• How Do I Add Someone To My Council Tenancy?
  • What Are The Different Types Of Tenancies For Council Housing?

Can Council House Be Passed Down Without Succession Rights?

There are times when someone without succession rights would like to stay in a council house vacated either by the tenant’s choice to move out or their death. In such a situation, the interested party may file an application with the local council or the housing association landlord.

Their application has a greater chance of acceptance if the previous tenant was under a secure tenancy agreement and if the current applicant:

  • had been sharing the council house with the previous tenant for at least one year
  • had been taking care of the previous tenant
  • had taken the responsibility of the previous tenant’s children (if any)

If the applicant fulfils any of the above criteria, the council may consider allowing them to continue with living in the same property under a new tenancy agreement or find more suitable council housing premises for them.

What Happens When Council House Tenancy Cannot Be Passed Down?

If the council decides that you do not qualify to be a successor for council house tenancy, they will give you a 4-week notice to vacate the premises. However, if tenants fail to meet this deadline, council authorities can get a court order issued for the vacation of premises. Unless the tenant shows evidence of their right to success, the local council will not be able to stop or delay the eviction process.

If a tenant is afraid of being homeless as a result of this eviction they can get help from the council. In some cases, you may be asked to evict the premises as the current council house is in excess of your needs and the council has been able to find a more suitable property to meet your requirements.

If you think that the council has made a mistake by asking you to vacate the premises and not approving your succession to tenancy, contact your local citizen’s advice bureau.

Can My Daughter Take Over My Council House?

Yes, your daughter can take over your council house if she is able to fulfil the following conditions:

  • The council house is her main home
  • She has lived there for at least 12 months 
  • It is a secure tenancy
  • There is no partner to inherit the council housing tenancy

If the tenancy agreement of the premises in question started before April 1, 2012, your daughter will gain succession rights to the council house. However, if the tenancy agreement started on or after April 1, 2012, she will have succession rights only if she meets all the conditions that are pre-set in the tenancy agreement.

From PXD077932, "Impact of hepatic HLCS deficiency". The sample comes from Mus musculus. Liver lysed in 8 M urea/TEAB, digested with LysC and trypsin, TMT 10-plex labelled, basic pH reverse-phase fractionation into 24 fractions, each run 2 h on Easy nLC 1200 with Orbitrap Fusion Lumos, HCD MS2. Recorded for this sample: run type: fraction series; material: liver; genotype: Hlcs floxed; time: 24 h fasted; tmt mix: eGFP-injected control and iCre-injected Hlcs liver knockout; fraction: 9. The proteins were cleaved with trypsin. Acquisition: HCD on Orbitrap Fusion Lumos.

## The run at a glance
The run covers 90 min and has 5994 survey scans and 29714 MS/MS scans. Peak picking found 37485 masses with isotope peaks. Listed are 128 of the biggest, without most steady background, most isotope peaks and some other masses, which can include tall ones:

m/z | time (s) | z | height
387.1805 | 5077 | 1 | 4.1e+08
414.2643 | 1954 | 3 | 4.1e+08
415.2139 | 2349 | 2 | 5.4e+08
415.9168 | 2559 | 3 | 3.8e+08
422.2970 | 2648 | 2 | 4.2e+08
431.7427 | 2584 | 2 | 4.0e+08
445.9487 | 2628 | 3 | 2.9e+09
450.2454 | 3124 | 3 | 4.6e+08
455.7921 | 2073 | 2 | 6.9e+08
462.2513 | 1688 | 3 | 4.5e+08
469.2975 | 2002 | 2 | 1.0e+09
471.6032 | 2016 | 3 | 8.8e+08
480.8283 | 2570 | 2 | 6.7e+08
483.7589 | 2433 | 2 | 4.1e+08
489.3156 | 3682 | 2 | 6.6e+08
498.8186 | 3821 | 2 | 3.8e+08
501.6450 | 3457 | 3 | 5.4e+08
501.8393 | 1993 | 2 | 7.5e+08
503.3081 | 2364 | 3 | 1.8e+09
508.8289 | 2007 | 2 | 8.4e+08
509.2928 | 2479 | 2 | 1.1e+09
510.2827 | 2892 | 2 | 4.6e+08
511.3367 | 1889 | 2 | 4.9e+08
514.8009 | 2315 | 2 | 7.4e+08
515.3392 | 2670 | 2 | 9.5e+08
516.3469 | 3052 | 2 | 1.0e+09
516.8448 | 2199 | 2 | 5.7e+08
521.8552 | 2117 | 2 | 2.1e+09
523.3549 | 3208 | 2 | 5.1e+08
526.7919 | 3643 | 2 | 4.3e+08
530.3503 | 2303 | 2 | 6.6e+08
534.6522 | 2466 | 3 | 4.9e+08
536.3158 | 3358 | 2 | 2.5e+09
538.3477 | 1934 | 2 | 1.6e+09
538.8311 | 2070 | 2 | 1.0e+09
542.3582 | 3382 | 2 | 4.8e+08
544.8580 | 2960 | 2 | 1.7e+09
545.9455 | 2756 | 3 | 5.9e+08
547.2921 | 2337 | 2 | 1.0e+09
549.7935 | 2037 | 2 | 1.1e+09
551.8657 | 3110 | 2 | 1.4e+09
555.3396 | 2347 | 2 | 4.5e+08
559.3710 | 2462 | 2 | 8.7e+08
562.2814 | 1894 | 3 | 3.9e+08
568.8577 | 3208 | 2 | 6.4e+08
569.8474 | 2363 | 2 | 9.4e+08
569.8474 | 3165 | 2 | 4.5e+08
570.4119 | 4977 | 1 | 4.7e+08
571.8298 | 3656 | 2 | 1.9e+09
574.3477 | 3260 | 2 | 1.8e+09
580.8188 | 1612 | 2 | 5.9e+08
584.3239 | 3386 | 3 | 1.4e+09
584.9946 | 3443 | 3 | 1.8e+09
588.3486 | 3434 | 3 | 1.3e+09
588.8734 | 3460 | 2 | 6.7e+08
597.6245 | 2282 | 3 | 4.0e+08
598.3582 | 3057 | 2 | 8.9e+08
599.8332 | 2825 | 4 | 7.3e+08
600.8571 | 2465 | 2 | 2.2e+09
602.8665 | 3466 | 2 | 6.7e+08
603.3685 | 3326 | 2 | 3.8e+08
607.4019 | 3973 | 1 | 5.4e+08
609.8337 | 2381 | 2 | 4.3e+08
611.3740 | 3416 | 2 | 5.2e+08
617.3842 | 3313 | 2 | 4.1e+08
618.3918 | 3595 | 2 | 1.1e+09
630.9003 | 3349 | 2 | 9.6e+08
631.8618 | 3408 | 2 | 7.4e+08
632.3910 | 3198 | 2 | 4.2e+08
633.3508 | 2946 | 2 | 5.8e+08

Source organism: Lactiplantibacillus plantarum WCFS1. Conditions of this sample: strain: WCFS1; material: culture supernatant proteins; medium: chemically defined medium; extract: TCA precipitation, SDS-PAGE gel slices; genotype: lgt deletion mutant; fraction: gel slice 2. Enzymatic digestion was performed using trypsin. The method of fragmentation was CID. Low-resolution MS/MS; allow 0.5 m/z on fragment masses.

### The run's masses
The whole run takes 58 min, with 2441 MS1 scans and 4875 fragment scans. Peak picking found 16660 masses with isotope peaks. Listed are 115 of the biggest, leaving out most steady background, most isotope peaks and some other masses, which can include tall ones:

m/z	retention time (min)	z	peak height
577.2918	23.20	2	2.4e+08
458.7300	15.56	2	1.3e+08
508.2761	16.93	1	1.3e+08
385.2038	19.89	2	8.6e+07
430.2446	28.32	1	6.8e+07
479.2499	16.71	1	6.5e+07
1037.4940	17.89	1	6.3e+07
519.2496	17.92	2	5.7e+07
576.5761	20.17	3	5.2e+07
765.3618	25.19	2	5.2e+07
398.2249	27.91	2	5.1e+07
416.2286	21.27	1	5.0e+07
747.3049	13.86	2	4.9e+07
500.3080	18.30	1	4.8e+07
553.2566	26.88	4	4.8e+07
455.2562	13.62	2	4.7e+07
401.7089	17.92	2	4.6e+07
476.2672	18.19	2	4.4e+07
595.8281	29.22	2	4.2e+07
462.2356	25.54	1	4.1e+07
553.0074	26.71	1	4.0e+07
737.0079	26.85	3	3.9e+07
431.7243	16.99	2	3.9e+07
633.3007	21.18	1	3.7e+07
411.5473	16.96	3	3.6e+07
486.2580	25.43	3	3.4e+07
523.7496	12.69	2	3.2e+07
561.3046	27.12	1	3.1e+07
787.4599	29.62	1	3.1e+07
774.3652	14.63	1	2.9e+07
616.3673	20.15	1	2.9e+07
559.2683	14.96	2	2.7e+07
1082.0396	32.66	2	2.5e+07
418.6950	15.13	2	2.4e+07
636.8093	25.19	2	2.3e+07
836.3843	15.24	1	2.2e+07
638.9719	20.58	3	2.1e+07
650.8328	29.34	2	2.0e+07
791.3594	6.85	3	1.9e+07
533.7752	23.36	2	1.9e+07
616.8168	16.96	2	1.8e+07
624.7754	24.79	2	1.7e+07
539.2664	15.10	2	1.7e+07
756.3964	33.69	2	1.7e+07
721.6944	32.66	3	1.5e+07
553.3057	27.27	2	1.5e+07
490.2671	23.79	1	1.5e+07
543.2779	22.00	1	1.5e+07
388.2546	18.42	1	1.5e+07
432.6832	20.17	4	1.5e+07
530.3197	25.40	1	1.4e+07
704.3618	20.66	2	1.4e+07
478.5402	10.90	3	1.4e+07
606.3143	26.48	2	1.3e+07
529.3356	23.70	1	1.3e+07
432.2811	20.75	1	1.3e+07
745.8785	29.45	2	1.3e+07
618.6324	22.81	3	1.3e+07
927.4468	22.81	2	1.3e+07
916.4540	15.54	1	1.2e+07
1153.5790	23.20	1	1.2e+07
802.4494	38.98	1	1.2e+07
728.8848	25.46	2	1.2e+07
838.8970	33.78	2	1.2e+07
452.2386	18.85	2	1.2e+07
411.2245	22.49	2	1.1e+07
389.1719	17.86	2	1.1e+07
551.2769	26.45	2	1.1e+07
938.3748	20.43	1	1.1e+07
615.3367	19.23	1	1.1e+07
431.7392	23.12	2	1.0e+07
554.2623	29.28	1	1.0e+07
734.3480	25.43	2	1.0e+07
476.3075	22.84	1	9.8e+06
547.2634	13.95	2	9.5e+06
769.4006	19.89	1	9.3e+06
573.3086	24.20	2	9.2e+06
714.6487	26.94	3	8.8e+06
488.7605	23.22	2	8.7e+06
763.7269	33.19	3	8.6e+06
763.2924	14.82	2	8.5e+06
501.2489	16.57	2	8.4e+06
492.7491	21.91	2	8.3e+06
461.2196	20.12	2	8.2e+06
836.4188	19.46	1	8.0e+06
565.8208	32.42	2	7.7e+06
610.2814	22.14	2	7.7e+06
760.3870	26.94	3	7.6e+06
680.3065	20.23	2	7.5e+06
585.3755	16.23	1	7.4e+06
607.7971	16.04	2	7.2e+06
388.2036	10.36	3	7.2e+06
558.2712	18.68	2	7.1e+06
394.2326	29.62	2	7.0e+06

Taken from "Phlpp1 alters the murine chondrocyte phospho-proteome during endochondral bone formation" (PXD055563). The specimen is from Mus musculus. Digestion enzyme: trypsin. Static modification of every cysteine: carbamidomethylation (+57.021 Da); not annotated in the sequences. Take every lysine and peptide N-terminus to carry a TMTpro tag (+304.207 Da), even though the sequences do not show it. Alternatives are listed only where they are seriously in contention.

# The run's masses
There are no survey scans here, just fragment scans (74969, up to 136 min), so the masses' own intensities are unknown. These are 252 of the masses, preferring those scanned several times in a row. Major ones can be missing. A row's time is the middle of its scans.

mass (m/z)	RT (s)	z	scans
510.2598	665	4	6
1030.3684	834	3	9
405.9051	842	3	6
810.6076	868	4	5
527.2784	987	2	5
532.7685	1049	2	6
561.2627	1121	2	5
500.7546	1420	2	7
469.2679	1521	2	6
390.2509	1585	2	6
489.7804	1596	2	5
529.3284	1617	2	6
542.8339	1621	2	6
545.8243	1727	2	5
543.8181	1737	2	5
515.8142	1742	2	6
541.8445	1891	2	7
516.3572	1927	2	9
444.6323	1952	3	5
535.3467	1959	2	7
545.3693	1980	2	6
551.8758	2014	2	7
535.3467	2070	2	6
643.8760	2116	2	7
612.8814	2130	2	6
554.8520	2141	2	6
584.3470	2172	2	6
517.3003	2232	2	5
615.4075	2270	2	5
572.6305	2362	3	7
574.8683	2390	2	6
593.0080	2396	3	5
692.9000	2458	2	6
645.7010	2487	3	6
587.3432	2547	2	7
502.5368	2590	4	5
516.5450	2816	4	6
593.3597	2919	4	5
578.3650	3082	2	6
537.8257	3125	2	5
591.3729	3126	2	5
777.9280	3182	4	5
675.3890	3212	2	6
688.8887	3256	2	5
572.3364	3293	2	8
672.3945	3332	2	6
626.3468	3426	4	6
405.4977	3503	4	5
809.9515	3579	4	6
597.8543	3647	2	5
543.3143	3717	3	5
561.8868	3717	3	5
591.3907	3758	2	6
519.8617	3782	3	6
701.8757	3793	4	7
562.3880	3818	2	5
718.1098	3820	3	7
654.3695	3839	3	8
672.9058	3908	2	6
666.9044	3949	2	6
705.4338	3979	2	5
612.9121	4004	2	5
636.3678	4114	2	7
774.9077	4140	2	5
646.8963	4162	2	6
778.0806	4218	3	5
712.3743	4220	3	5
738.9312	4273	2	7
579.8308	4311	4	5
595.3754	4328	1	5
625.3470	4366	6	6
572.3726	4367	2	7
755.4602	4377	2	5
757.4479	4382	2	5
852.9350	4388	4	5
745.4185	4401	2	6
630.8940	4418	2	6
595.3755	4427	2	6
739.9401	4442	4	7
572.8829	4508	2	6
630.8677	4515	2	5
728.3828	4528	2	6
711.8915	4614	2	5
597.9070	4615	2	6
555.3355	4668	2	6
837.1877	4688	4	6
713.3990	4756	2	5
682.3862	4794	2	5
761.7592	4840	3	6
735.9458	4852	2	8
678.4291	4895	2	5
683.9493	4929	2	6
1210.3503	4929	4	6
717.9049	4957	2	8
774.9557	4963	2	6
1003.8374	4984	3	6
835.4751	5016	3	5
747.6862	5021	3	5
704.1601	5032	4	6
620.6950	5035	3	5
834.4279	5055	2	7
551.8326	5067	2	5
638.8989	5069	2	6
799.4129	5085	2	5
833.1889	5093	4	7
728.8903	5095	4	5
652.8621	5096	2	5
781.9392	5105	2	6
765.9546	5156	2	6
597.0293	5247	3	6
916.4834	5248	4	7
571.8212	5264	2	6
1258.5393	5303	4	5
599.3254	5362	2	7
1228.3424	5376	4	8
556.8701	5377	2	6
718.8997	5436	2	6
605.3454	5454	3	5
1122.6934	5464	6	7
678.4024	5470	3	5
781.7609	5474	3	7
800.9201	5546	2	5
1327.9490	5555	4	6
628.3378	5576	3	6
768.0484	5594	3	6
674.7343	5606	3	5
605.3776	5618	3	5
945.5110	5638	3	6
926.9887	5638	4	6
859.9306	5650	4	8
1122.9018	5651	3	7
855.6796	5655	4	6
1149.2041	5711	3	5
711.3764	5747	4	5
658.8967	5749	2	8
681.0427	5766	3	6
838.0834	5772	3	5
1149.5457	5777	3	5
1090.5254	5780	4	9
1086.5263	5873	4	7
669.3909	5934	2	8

In order to show evidence that your daughter has lived in your council house for at least 12 months, she may need to provide bank statements, bills or letters addressed to her, marking the council property as her postal address. You can take help from your local Citizen’s Advice office.

How Do I Add Someone To My Council Tenancy?

You can add someone to your council tenancy by seeking permission from your local council office and following their guidelines with regards to changes in your tenancy agreement. Joint tenancies are usually applied in cases where:

  • The additional tenant is the resident’s husband, wife or civil partner
  • The additional tenant has been living with the resident as part of their household for at least 12 months
  • The additional tenant has succession rights and could inherit the tenancy 
  • The additional tenant has lived with the resident when they first moved into their council home

As joint tenants, both of you will become responsible for the following:

  • Timely payment of the rent
  • Protection and care of council property
  • Each other’s social attitudes

What Are The Different Types Of Tenancies For Council Housing?

A tenancy agreement serves as a legal agreement bound by terms and conditions that the undersigning parties agree to while a living space is rented out. Tenancy agreements for council housing may be classified as below:

  • Introductory Tenancy: This is considered to be a 12 month trial period for tenants during which their rights to exchange property or make modifications to it are limited.